On this date, the U.S. Supreme Court ruled in Reynolds v. U.S. (98 U.S. 145) that the First Amendment did not protect polygamy, and based its decision on historic American cultural values:
Polygamy has always been odious among the northern and western nations of Europe, and, until the establishment of the Mormon Church, was almost exclusively a feature of the life of Asiatic and of African people. At common law, the second marriage was always void, and from the earliest history of England polygamy has been treated as an offence against society.… In the face of all this evidence, it is impossible to believe that the constitutional guaranty of religious freedom was intended to prohibit legislation in respect to this most important feature of social life. Marriage, while from its very nature a sacred obligation, is nevertheless, in most civilized nations, a civil contract, and usually regulated by law.
The Supreme Court’s decision rocked the Mormons, who initially vowed to defy the Court but later seemed to accept the inevitable. In 1890, Mormon leader Wilford Woodruff issued a document called the Manifesto, which terminated “any marriages forbidden by the law of the land.” After 1890, most Mormons abandoned polygamy.
The Reynolds case is still the leading Supreme Court decision that the First Amendment does not protect polygamy. In 1984, a U.S. District Court considered the case of Utah policeman Royston Potter, who was fired for bigamy. District Court Judge Sherman Christensen rejected Potter’s First Amendment defense, and the U.S. 10th Circuit Court of Appeals upheld Christensen’s ruling. In October of 1985 the Supreme Court refused to hear Potter’s appeal. By refusing to consider cases like Potter’s, the Supreme Court has effectively decided to keep Reynolds as the law of the land.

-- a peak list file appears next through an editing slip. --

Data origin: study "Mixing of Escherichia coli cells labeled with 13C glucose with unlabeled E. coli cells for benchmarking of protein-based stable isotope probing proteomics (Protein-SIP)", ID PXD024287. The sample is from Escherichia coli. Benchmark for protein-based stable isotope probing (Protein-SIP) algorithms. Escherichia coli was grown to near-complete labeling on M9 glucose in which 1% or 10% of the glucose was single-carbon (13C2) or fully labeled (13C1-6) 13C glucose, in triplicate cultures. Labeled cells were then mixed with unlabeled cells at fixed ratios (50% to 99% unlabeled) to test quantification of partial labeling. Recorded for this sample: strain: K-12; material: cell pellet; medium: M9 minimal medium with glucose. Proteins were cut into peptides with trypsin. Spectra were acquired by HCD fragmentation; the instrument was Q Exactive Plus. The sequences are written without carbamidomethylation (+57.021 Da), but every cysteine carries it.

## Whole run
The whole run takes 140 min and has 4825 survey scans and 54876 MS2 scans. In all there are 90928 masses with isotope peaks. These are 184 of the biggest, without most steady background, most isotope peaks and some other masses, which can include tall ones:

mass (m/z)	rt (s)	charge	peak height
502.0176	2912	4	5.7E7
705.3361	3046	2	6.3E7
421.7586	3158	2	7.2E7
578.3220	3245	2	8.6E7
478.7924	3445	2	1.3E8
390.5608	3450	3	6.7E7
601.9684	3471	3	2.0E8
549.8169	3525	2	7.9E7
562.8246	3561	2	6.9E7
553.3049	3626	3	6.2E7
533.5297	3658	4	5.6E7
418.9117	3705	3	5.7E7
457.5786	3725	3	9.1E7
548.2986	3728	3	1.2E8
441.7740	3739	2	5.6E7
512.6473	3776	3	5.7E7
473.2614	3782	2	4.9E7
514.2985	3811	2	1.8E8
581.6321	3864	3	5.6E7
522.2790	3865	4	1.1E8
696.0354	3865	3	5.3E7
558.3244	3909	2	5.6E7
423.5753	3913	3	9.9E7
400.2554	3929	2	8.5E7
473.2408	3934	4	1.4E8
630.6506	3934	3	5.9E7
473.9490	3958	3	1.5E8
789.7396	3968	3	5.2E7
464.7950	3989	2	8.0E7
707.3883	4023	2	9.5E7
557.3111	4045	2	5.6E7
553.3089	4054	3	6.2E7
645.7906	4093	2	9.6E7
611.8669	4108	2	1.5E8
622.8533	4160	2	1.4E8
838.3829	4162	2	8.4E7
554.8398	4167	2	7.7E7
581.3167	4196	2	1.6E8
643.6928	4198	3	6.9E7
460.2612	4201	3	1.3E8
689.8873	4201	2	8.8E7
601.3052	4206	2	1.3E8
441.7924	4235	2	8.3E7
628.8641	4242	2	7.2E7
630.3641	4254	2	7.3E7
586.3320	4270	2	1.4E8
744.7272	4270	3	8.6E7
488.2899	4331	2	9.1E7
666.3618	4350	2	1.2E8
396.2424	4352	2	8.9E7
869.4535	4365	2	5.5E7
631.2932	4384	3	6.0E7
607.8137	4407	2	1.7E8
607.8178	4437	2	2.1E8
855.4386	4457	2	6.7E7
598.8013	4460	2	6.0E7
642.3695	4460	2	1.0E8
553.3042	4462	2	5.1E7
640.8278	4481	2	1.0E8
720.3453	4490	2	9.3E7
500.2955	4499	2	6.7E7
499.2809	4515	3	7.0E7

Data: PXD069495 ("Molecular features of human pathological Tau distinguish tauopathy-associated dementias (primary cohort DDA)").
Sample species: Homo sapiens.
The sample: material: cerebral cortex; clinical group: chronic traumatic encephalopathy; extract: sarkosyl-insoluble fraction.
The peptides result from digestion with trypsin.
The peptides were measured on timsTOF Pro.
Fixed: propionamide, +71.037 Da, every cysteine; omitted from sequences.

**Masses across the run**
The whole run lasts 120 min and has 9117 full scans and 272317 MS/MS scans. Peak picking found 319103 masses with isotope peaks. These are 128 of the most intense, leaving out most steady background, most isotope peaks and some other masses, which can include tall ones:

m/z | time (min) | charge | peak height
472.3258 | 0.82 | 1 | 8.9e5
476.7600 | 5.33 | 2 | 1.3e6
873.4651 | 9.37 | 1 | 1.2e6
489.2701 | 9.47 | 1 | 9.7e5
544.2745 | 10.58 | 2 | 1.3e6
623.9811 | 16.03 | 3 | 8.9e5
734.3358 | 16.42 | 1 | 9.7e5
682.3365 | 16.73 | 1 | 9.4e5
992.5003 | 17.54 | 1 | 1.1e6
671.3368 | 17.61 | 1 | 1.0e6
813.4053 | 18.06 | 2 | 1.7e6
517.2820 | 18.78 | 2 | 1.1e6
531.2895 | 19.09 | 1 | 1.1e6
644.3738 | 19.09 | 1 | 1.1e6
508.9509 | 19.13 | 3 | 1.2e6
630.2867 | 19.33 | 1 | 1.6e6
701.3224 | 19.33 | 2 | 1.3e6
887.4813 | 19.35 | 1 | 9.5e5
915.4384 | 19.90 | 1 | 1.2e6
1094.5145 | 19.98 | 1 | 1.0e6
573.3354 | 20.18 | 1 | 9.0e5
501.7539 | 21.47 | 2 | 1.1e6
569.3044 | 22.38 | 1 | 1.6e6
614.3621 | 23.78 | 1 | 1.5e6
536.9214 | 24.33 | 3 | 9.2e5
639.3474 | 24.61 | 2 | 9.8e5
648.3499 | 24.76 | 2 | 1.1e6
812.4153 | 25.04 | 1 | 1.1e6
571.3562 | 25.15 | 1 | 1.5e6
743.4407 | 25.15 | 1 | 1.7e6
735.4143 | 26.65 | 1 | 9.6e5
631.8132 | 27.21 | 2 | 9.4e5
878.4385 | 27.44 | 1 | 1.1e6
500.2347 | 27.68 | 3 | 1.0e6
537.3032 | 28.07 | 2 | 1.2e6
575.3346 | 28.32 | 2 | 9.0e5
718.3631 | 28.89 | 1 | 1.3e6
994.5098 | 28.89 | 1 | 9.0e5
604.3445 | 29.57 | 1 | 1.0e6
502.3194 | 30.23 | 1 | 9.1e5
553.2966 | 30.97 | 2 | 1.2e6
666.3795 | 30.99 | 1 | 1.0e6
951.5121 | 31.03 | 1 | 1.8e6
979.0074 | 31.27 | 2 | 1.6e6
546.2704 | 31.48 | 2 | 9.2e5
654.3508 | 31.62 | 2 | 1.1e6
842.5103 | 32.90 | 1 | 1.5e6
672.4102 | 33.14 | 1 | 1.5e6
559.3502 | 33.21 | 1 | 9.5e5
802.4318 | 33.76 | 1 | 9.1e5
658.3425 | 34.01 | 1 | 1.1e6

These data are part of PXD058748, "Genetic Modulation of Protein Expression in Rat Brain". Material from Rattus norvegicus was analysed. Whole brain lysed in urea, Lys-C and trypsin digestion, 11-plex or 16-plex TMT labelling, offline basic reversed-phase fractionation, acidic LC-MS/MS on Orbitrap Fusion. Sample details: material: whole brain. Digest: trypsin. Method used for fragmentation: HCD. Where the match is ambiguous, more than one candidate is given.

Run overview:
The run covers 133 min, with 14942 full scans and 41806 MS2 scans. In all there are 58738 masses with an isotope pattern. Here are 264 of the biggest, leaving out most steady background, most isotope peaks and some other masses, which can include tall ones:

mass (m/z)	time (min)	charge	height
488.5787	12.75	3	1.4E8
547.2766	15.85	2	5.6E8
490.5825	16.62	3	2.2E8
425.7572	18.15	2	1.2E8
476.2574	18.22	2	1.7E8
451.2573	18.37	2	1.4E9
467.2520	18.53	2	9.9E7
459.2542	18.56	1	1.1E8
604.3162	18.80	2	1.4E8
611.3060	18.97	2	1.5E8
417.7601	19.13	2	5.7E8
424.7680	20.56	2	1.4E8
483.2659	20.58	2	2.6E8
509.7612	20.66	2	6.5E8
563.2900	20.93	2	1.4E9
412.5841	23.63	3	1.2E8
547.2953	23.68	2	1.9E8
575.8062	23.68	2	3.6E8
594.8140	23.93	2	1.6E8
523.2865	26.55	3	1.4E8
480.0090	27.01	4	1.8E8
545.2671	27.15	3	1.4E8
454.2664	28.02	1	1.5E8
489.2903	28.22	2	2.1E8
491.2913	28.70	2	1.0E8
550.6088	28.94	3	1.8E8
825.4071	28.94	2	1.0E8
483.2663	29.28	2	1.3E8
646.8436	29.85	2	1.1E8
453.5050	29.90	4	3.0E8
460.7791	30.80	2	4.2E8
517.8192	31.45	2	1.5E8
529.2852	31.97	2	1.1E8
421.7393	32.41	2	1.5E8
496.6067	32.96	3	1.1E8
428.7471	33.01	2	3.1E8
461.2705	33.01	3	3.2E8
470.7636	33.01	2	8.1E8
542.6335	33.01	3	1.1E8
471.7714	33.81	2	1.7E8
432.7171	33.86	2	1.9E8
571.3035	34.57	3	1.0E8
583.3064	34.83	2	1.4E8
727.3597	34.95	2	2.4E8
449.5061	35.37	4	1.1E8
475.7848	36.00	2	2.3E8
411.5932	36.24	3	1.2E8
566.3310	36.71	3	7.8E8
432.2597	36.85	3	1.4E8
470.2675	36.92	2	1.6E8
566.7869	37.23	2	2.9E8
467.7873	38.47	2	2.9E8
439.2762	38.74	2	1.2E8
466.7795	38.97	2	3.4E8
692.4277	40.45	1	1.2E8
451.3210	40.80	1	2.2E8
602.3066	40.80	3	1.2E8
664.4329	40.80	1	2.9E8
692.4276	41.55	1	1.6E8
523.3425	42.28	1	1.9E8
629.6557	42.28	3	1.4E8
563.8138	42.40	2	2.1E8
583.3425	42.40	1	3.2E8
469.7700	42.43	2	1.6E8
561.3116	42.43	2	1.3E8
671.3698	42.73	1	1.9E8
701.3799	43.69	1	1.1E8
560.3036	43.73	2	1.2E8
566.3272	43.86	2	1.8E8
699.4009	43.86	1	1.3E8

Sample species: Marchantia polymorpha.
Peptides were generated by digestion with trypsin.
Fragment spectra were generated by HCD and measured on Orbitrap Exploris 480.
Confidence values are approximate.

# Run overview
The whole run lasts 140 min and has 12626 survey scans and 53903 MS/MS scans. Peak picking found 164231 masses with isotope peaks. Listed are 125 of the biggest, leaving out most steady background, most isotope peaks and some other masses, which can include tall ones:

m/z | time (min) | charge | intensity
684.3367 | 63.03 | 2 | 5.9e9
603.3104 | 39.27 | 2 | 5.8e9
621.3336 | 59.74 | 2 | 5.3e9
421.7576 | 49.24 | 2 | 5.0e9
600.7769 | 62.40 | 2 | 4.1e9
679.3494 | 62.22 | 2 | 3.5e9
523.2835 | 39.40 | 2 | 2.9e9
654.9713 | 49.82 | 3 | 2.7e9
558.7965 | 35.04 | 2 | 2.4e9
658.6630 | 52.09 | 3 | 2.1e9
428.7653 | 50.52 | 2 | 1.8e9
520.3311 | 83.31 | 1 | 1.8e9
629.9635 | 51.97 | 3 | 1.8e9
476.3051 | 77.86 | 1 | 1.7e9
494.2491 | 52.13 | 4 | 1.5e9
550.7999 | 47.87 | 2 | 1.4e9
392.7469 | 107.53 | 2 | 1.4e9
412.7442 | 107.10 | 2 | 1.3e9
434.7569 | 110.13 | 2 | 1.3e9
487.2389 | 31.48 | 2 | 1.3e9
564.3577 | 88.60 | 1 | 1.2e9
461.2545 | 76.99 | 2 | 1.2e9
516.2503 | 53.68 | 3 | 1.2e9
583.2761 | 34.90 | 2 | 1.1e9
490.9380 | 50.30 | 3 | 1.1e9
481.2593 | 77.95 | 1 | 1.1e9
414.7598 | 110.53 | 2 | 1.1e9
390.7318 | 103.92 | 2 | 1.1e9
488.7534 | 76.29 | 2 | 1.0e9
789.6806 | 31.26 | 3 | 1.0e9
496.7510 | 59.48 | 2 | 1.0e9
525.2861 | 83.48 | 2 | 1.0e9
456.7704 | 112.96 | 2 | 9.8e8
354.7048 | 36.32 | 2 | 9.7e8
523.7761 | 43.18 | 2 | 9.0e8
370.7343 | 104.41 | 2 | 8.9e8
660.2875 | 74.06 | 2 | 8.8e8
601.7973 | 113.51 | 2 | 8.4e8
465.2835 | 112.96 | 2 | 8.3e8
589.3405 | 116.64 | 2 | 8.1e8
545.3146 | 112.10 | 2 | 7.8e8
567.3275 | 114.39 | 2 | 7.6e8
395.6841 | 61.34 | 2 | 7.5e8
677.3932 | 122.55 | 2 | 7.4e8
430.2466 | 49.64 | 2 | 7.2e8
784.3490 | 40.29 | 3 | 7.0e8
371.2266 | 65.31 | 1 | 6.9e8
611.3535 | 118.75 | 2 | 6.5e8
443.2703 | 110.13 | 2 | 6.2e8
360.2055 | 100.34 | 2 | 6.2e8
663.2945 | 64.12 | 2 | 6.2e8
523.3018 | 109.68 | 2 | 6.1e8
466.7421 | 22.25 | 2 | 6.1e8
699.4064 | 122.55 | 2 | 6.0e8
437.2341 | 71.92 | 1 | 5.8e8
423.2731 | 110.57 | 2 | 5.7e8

Reynolds is also notable as being one of only two cases (the other was Everson v. Board of Education in 1947) in which the Supreme Court cited Thomas Jefferson’s so-called Danbury letter as “an authoritative declaration of the scope of the [First] Amendment” and agreed that the intention of the First Amendment was “to erect ‘a wall of separation between church and state.'” The Court ruled that the First Amendment absolutely protected religious belief but not necessarily religious conduct. If this were not the case, the court reasoned, human sacrifice for example would have to be allowed where religion required it. Thus, the precedent was clearly established that government could control some types of religious conduct.
However, many legal scholars have criticized the Supreme Court for not modifying or overturning Reynolds. It has been over 100 years since 1879, and in many subsequent cases the Supreme Court has greatly expanded the First Amendment’s legal protection for free exercise of religion. Further, in the 1960s and early 1970s the Supreme Court increased the Constitution’s protection for the civil rights of women, minorities, and other persons whose equality under the law had never been a part of the old common law cited in Reynolds. Logically, therefore, one could expect the Supreme Court to reconsider its position on the constitutionality of polygamy. To date, however, the Supreme Court has not reversed its decision.